FORT KNOX, Ky. — One thing that distinguishes Basic Camp from other levels of Army training is the number of Cadre who oversee the training. A lot of the basic camp instruction is given by drill sergeants and newly commissioned officers, but there is another group helping with the basic camp regiments: MSIII trainers.
MSIII stands for Military Science 300, and it is made up of ROTC Cadets in college who have completed their junior year of school and graduated advanced camp this summer. After graduating, some opted to stick around in Fort Knox for basic camp and work as mentors for Cadets.
MSIII trainers Ricardo Pinedo, Kennesaw State University, and Abdur Rahman Saaba, Bowie State University, watch the Cadets execute their mission on Aug. 8, Fort Knox, Ky. | Photo by Matthew Barnes, CST Public Affairs Office
During their Field Training Exercises, 6th Regiment Cadets in 1st Platoon, Alpha Company had two MSIII trainers with them. Their job is wide ranging, from giving advice to struggling Cadets, to being a middle man when a Cadet is afraid to ask a drill sergeant a question, to even filling out paperwork from time to time.
“They are active 24/7,” Cadet Anna Pascle, from Western Michigan University, said. “If they’re not with us, they’re doing something for the non-commissioned officers or lieutenant colonels, so they’re definitely busy.”
The main incentive behind pursuing the MSIII trainer route is that it gives the trainers more Order of Merit List (OML) points. The Army essentially ranks Cadets when it comes to deciding where to branch them, and the more OML points you have, the higher percentage chance you get placed with the branch you want when you commission.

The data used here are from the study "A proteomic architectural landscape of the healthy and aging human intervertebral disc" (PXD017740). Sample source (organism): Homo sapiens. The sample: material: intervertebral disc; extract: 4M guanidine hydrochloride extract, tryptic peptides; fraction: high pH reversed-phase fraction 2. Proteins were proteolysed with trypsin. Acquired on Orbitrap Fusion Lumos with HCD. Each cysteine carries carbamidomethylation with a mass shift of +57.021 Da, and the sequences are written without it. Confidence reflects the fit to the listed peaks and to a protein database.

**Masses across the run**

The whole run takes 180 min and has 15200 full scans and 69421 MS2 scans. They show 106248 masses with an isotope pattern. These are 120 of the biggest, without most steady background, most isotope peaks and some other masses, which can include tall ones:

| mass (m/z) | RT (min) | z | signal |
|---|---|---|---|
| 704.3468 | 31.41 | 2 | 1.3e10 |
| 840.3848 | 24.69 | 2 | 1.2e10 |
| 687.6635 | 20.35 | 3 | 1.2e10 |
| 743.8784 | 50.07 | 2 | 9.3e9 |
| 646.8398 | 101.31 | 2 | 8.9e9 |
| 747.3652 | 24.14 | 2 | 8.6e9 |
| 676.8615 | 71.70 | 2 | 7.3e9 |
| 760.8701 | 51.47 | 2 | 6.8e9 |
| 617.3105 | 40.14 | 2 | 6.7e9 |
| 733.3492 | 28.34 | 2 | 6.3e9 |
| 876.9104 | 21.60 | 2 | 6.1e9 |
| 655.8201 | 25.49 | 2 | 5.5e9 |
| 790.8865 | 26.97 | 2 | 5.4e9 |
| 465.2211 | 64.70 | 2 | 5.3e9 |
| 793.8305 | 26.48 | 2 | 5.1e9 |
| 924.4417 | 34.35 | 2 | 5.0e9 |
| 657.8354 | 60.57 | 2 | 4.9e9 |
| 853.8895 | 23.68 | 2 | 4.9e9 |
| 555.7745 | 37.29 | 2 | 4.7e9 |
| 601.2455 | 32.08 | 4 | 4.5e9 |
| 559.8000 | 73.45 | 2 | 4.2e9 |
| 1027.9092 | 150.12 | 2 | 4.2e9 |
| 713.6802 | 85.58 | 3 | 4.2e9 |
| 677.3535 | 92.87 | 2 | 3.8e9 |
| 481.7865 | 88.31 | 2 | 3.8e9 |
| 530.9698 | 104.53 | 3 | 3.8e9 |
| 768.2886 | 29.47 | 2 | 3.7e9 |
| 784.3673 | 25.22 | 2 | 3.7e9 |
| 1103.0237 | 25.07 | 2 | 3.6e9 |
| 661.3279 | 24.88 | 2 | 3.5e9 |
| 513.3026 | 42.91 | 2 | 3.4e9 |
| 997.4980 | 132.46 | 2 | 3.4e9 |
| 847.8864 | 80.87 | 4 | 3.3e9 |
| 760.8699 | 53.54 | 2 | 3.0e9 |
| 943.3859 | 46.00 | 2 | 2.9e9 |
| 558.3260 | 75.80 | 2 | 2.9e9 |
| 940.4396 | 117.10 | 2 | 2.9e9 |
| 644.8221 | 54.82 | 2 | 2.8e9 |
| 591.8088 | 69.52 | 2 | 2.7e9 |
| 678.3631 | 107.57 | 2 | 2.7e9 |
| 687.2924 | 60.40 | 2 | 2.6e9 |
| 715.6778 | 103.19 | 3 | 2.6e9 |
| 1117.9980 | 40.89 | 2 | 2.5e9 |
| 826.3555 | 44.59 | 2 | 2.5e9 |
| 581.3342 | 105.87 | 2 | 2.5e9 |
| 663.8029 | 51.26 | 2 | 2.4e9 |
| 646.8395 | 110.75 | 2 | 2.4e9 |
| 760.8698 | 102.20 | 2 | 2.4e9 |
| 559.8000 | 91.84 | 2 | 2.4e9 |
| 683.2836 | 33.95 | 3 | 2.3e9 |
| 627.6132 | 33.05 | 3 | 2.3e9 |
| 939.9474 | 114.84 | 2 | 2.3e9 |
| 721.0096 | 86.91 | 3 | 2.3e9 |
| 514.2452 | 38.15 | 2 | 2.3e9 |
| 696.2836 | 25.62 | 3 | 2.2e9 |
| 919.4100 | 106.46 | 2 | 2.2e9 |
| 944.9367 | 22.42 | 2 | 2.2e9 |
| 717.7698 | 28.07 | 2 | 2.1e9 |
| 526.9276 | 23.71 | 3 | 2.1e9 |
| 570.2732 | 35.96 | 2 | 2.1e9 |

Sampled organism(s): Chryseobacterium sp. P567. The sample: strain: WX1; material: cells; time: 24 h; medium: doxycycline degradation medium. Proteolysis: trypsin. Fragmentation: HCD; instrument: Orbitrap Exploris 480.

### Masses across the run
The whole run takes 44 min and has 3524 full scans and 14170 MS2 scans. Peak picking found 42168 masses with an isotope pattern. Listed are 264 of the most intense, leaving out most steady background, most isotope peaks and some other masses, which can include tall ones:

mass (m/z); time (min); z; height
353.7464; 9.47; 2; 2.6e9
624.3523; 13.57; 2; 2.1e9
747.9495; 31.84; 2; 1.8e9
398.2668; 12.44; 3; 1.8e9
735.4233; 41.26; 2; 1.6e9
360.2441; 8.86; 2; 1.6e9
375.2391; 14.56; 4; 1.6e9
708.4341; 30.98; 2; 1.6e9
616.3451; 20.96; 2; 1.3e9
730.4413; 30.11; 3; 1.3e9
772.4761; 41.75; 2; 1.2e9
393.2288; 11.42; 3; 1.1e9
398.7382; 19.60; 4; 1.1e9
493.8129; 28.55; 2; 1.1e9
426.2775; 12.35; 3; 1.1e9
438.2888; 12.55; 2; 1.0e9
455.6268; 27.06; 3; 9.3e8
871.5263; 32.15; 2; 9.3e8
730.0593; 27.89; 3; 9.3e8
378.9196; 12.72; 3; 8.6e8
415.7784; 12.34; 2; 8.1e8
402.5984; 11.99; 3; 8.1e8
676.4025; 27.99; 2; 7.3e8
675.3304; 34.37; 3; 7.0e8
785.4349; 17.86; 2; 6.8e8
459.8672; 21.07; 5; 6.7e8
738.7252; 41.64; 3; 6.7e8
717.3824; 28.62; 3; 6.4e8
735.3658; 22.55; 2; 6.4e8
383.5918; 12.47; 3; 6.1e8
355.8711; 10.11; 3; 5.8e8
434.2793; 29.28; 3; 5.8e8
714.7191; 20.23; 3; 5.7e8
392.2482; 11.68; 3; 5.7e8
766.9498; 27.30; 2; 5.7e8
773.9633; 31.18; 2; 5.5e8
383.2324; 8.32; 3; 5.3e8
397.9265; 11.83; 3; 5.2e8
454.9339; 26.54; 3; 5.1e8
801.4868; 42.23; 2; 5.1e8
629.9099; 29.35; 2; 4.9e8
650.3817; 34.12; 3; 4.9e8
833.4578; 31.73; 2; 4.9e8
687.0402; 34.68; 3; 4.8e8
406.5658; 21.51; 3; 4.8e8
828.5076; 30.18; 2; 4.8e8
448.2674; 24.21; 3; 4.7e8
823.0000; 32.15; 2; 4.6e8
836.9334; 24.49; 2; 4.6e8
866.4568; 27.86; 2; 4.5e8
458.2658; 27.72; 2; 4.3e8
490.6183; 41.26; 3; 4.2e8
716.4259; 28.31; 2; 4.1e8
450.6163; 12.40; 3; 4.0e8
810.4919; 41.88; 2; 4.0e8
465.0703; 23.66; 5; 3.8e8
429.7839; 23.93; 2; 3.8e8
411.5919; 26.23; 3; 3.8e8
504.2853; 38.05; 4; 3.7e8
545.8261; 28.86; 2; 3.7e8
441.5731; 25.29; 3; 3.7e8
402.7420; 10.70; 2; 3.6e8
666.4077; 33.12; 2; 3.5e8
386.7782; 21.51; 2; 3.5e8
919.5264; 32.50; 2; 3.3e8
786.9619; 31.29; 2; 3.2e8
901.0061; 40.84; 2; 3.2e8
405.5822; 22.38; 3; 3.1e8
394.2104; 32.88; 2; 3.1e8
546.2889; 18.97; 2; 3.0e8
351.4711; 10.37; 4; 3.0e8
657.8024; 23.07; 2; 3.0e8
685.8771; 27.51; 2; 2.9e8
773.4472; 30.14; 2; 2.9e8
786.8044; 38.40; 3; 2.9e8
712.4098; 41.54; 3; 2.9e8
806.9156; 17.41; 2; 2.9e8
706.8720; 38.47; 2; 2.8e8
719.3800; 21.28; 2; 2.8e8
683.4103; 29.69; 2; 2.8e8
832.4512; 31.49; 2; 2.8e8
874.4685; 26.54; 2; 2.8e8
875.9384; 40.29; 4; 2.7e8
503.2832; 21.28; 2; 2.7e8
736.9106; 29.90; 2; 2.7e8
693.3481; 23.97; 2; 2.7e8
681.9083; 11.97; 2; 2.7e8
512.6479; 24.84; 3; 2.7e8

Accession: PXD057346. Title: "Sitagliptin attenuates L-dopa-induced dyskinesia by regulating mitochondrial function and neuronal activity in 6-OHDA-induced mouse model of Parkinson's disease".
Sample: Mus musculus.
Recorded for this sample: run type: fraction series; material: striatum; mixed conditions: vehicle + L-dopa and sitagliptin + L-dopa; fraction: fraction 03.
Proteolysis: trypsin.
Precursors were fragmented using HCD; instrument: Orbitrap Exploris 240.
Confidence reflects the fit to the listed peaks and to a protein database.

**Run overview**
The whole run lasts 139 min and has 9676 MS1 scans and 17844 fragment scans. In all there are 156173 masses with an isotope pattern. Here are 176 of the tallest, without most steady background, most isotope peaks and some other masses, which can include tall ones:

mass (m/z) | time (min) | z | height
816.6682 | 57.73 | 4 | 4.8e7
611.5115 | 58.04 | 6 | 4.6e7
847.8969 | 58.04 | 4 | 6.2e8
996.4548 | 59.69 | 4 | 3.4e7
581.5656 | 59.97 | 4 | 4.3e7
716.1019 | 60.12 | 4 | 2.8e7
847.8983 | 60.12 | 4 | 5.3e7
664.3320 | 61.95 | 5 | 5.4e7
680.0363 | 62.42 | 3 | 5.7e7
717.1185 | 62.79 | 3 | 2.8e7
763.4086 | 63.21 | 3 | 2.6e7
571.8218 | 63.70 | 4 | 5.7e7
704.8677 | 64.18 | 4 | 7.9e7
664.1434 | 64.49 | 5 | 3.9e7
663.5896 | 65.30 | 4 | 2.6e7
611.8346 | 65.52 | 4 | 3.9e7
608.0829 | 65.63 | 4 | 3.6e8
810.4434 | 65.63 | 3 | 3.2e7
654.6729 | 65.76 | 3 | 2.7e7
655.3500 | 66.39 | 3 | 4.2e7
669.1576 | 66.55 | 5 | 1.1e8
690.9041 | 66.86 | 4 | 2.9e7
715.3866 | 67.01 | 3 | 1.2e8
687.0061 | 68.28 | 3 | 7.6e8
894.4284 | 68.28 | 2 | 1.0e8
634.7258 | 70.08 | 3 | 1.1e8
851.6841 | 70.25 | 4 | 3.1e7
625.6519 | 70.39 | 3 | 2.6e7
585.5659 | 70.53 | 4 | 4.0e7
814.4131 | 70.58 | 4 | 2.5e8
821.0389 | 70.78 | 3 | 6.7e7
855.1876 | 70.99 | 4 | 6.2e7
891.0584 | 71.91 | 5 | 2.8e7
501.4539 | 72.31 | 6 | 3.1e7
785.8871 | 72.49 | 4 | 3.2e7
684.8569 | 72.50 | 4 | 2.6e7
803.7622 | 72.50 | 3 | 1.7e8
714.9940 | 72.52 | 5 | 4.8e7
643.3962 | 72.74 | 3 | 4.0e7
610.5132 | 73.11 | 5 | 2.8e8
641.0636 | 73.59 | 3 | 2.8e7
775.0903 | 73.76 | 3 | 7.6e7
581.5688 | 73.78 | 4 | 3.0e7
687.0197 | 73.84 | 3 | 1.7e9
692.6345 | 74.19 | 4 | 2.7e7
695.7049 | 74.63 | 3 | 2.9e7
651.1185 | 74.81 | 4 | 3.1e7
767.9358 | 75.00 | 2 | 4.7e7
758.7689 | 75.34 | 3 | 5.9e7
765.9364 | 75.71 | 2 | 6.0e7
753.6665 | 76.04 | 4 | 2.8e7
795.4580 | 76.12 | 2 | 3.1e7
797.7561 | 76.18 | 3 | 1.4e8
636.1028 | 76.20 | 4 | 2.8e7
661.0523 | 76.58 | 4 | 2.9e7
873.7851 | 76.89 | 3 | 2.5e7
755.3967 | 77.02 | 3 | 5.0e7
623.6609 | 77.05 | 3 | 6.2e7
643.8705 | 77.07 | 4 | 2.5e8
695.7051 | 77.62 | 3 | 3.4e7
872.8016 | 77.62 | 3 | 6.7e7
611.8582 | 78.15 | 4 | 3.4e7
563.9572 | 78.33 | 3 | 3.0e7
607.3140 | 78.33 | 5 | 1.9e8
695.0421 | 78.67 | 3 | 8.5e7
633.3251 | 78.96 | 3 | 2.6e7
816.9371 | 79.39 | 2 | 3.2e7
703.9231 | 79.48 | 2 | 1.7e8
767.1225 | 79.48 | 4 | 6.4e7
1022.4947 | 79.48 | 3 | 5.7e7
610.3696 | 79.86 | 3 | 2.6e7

A Cadet yells commands to her battle buddies during maneuvers on Aug. 8, Fort Knox, Ky. | Photo by Matthew Barnes, CST Public Affairs Office
With drill sergeants often perceived as intimidating to Cadets, MSIII trainer Ricardo Pinedo, a student at Kennesaw State University, likes to take a more casual approach with the Cadets.
“Being enlisted, I know what it is to be at basic training and getting yelled at every day, so I like to actually get to know them, have some one-on-one time with them, and just talk to them and give them good advice,” Pinedo said.
Since MSIII trainers are Cadets as well, and are similar in age to the ones at basic camp, they are great at identifying with the people in their platoon, and have the opportunity to watch them grow through the summer.
A challenging element for trainers is fighting the fatigue of being in Fort Knox for different camps. Advanced Camp pushes Cadets to their limits for 37 days, so most Cadets just want to go home and relax after graduating. MSIII trainers just jump right back into things.
Cadets run through the woods in hopes of flanking the enemy force during their mission on Aug. 8, Fort Knox, Ky. | Photo by Matthew Barnes, CST Public Affairs Office
“We’re definitely tired, we definitely want to be home hanging out, but the good thing about this is it’s [the training] fresh on our mind, so we get extra practice and experience,” Pinedo said. “That’s how we’re able to help these Cadets out; we get to pinpoint everything they’re doing wrong so that we can correct it and help them out.”
Although two camps is a long time to be away from home, these trainers hope the impact they are making at basic camp is worth it — for them and the Cadets they train.